This Is Life in Militia-Controlled Eastern Ukraine

Photographs behind the rebel lines of the Donetsk People’s Republic

This Is Life in Militia-Controlled Eastern Ukraine This Is Life in Militia-Controlled Eastern Ukraine
All photos by Zack Baddorf. Crossing the border into the self-declared Donetsk People’s Republic is a pain in the ass. I must have gone... This Is Life in Militia-Controlled Eastern Ukraine

All photos by Zack Baddorf.

Crossing the border into the self-declared Donetsk People’s Republic is a pain in the ass.

I must have gone through 30 checkpoints on both the Ukrainian and separatist sides of the border, despite only being in the country for about a week. I waited nearly two hours at one checkpoint alone.

The guards aren’t friendly and the process is tedious. But once you get through the borders and into the cities, life is pretty normal.

Well, unless you count the near constant shelling and small arms fire at the Donetsk International Airport — which lies in ruins just five miles from the center of the city. That’s one of the hotspots in the war. The fighting there has gone on for months.

Russian-backed separatists have posted this sign inside a former Ukrainian government administration building.

To demonstrate their loyalty, some residents in the separatist-held areas have put DPR stickers over their Ukrainian license plates.

Inside the mayor’s office of a DPR-controlled town, a drawing of a woman and a child wishes a family member good luck. “Get back home victorious and alive,” the card states. “We are waiting for you!”

Another drawing depicts a cute tank. “It’s not easy to be a man in our days, to be a winner, a wall, a reliable friend, a sensible person, a strategist between war and peace,” the drawing reads.

“In this festive day [Defender of the Fatherland Day], we wish you patience in your life. We wish you to have health, love and inspiration.”

“We wish you have artistic success and good fortune!”

The other two cards commemorate the Feb. 23 “Defender of the Fatherland Day,” which celebrates members of the Soviet army.

The orange and black stripes adorned many of the Soviet Union’s medals during World War II, and the symbol has become ubiquitous in eastern Ukraine and Russia in recent months.

Inside Donetsk, the first thing I notice is the empty billboards. I reported from Donetsk back in 2014, months before the fighting began here.

Back then, it seemed like a booming and prosperous city — and a surprising place for a rebellion.

“Defend the country — Revive Donbass,” a billboard with the DPR flag on it urges motorists. The billboard next to it is empty. Most of the ads in the city are gone, a sign of a weak economy.

Rebels captured the city and held a referendum in May 2014. The predictable results were for independence from Ukraine. Western nations said the day of polling had “no democratic legitimacy” while Russia said the world should respect the results.

Ukraine has been at war with the Russian-backed separatists ever since.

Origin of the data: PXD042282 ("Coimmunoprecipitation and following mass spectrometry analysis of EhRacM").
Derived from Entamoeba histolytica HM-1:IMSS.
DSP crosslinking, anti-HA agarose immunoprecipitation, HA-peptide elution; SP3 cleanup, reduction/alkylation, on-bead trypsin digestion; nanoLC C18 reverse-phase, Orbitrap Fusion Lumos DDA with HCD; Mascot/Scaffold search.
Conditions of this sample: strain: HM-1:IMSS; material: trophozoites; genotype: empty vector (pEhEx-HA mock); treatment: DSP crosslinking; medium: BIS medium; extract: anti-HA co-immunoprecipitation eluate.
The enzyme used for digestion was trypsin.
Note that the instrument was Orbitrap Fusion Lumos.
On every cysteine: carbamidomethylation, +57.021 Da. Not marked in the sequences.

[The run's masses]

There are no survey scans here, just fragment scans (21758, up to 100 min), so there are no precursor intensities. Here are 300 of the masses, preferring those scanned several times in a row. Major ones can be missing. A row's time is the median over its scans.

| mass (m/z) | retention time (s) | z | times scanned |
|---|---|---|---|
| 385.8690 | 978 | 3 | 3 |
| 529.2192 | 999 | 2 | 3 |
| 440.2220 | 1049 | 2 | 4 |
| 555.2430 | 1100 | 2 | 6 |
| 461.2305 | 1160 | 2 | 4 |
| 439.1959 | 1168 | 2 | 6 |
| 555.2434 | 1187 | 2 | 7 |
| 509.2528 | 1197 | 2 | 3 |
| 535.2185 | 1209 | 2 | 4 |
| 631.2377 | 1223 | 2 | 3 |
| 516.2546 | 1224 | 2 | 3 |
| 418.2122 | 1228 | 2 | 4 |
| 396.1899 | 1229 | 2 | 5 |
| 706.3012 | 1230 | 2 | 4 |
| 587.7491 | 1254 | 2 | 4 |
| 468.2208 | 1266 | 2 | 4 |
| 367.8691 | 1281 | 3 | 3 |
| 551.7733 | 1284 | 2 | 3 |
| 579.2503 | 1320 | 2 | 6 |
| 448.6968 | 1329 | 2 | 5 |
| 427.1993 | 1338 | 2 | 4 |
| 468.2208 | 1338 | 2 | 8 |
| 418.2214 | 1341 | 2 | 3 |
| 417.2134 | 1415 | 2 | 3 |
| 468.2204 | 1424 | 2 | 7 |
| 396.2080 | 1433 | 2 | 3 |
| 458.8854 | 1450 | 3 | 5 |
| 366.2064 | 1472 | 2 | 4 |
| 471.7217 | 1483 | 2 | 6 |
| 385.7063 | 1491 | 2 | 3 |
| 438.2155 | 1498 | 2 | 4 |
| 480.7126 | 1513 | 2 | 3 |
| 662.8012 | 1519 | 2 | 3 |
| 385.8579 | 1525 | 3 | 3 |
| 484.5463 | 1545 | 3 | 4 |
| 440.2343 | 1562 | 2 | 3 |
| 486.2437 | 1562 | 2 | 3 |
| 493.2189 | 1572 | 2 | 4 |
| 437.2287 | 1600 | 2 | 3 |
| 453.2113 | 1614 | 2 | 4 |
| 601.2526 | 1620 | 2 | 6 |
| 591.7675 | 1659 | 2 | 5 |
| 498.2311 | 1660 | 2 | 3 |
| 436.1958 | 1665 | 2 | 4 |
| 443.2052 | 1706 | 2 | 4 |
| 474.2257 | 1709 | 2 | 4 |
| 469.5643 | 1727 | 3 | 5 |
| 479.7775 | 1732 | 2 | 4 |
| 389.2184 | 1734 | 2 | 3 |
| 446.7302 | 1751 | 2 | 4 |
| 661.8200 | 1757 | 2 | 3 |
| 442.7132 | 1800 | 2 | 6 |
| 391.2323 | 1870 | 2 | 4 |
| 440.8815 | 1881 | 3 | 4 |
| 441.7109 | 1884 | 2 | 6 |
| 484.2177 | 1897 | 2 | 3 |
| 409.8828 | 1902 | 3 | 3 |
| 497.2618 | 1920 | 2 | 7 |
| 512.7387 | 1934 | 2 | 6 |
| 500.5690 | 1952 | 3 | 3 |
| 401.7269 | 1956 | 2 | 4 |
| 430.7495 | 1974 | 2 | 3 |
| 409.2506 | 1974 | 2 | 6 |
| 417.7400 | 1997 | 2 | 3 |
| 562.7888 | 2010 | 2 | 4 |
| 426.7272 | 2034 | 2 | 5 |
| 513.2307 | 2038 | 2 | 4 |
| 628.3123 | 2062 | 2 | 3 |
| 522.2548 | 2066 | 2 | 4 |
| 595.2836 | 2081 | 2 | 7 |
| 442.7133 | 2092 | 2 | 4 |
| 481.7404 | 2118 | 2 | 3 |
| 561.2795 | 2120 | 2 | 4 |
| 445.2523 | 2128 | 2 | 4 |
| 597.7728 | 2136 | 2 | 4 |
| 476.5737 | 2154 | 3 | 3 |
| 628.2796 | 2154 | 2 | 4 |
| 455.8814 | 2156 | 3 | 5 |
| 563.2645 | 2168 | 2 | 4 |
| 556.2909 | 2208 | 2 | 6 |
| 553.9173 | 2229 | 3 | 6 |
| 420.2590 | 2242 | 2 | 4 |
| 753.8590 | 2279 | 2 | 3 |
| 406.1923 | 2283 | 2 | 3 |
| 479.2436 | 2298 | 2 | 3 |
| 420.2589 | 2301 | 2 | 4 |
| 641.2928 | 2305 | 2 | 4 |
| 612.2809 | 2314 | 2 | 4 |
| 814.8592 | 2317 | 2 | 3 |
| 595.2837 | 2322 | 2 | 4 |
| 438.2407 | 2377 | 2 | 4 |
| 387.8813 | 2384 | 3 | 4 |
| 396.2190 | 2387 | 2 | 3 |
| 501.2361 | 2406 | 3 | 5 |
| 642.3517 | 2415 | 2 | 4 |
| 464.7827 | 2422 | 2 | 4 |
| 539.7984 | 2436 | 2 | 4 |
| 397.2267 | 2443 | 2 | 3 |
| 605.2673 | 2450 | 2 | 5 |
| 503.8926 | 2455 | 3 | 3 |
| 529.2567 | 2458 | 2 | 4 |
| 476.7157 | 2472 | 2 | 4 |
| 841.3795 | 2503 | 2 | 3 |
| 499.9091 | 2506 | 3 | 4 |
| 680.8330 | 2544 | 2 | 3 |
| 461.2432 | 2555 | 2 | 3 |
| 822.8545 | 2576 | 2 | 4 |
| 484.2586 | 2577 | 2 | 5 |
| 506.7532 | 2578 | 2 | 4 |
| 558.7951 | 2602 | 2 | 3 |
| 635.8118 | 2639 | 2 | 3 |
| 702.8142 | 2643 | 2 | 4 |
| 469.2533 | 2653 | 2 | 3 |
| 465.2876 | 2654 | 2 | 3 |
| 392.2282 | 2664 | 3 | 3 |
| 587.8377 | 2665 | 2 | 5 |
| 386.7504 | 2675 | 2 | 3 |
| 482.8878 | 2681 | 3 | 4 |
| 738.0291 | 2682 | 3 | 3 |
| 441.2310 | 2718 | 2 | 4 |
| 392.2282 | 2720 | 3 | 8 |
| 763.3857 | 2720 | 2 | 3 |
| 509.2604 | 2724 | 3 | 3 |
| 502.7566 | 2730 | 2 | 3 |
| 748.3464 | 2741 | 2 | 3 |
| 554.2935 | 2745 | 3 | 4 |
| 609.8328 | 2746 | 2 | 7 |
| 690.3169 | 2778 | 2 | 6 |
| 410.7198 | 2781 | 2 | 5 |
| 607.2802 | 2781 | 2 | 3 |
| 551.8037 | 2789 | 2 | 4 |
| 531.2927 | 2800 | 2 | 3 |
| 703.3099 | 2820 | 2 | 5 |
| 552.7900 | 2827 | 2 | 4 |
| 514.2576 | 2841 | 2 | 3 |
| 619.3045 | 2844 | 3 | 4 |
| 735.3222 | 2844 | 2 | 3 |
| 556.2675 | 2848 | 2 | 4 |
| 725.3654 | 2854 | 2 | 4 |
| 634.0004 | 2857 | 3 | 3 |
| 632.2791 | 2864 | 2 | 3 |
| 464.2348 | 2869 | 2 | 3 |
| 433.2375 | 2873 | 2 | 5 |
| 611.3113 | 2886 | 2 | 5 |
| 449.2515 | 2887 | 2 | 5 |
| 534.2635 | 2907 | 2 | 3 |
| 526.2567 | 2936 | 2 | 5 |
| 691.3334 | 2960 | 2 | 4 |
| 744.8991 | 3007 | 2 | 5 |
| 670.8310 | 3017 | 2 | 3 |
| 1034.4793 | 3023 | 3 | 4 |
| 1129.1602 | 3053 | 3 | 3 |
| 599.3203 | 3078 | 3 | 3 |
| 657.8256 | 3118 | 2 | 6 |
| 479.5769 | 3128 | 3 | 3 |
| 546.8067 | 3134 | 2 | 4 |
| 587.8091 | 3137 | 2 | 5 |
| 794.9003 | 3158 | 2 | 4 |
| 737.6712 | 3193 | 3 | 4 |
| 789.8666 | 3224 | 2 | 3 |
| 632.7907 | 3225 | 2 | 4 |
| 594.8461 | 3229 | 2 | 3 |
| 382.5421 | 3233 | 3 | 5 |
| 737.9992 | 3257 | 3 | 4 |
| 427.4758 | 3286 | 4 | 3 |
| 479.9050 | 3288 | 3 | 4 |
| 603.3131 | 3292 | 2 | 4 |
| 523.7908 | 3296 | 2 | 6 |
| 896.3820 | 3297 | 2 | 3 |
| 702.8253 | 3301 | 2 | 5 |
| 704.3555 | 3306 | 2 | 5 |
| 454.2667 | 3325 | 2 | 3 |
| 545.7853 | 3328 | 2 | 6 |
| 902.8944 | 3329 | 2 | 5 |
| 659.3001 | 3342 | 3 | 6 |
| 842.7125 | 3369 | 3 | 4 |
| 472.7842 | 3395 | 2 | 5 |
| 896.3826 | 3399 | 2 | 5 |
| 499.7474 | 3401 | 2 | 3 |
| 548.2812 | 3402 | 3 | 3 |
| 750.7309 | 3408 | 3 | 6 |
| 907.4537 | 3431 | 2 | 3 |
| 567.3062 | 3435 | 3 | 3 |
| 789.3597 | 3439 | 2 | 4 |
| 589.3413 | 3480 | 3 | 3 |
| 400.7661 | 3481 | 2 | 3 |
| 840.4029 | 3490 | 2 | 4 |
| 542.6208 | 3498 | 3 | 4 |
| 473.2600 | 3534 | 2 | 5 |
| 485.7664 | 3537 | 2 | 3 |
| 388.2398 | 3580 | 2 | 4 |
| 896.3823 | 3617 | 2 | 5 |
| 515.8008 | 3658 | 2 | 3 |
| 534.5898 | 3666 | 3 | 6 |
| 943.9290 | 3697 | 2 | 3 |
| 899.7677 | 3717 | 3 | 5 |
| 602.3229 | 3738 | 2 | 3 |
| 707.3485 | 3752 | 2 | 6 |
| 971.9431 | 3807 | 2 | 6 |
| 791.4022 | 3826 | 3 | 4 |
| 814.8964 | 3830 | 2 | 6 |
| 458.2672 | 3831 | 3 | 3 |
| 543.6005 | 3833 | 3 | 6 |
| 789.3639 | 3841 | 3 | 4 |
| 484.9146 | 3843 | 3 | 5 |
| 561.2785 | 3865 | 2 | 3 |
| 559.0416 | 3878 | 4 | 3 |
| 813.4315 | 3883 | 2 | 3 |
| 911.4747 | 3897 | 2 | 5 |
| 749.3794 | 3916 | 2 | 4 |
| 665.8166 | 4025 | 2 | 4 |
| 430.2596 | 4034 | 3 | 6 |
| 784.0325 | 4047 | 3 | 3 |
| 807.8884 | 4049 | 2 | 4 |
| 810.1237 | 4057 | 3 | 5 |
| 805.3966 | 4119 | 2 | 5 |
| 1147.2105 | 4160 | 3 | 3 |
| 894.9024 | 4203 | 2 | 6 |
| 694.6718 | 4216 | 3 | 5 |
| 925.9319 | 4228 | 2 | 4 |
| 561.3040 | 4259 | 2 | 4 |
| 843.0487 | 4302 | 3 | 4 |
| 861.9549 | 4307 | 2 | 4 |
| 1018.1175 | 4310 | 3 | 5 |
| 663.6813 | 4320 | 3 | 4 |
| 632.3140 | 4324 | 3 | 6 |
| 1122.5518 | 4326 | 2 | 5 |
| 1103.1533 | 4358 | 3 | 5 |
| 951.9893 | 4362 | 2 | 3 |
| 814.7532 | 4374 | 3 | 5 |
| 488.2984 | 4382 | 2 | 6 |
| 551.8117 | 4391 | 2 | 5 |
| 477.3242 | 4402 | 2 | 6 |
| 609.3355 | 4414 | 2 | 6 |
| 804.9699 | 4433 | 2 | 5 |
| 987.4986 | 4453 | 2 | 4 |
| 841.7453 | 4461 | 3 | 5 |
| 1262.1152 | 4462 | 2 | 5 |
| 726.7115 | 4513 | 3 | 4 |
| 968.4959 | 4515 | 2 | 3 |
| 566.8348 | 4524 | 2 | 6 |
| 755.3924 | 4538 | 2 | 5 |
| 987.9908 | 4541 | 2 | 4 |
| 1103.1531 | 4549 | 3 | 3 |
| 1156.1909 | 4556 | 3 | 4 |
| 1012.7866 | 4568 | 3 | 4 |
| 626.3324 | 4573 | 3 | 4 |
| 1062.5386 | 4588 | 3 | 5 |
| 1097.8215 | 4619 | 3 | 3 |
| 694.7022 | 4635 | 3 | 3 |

The city seems peaceful, but there were some big changes since I was last in the region.

Inside the formerly Ukrainian-run administration building, a wall honors the “memory of the militants killed for the independence of the Donetsk People’s Republic.”

Outside the Donetsk Regional State Administration Building, a Russian flag flies higher than the DPR flag does.

There are traces of the war throughout Donetsk. One battle-scarred bank closed down during the fighting.

Retirees line up outside another bank to collect their pensions. The DPR is now paying out retirement benefits in Russian rubles.

In his 1999 book The Lexus and the Olive Tree, Thomas Friedman wrote that no two countries with McDonald’s restaurants had ever gone to war.

But there is a McDonald’s in Donetsk … which is now shuttered. The fast-food franchise has recently been a popular target of anti-Western sentiment in both Russia and countries with strong ties to Moscow.

Someone has scrawled graffiti on a bus stop painted in the blue and yellow colors of the Ukrainian flag. “It [this area] is not for you anymore,” the Russian-language graffiti warns.

At a makeshift checkpoint on a road leading to Donetsk, guards repeatedly refuse to let me photograph them, citing security concerns.

One separatist fighter carries a sidearm next to his camouflaged car. Soldiers on both side of the conflict often rely on homemade gear and crowdfunded weapons.

The industries in the east continue to function, but the conflict has devastated production. Donetsk and rebel-held Luhansk are steel towns that once provided metal to both Russia and Ukraine.

Near a DPR-Ukrainian border crossing, truck drivers chat by the side of a road while waiting in a long queue. The Ukrainians have stopped much of the trade going into the DPR in order to put pressure on the rebels.

The young man in the white shirt is from Russia. He says he’s fighting on his own behalf to protect children and civilians in the area.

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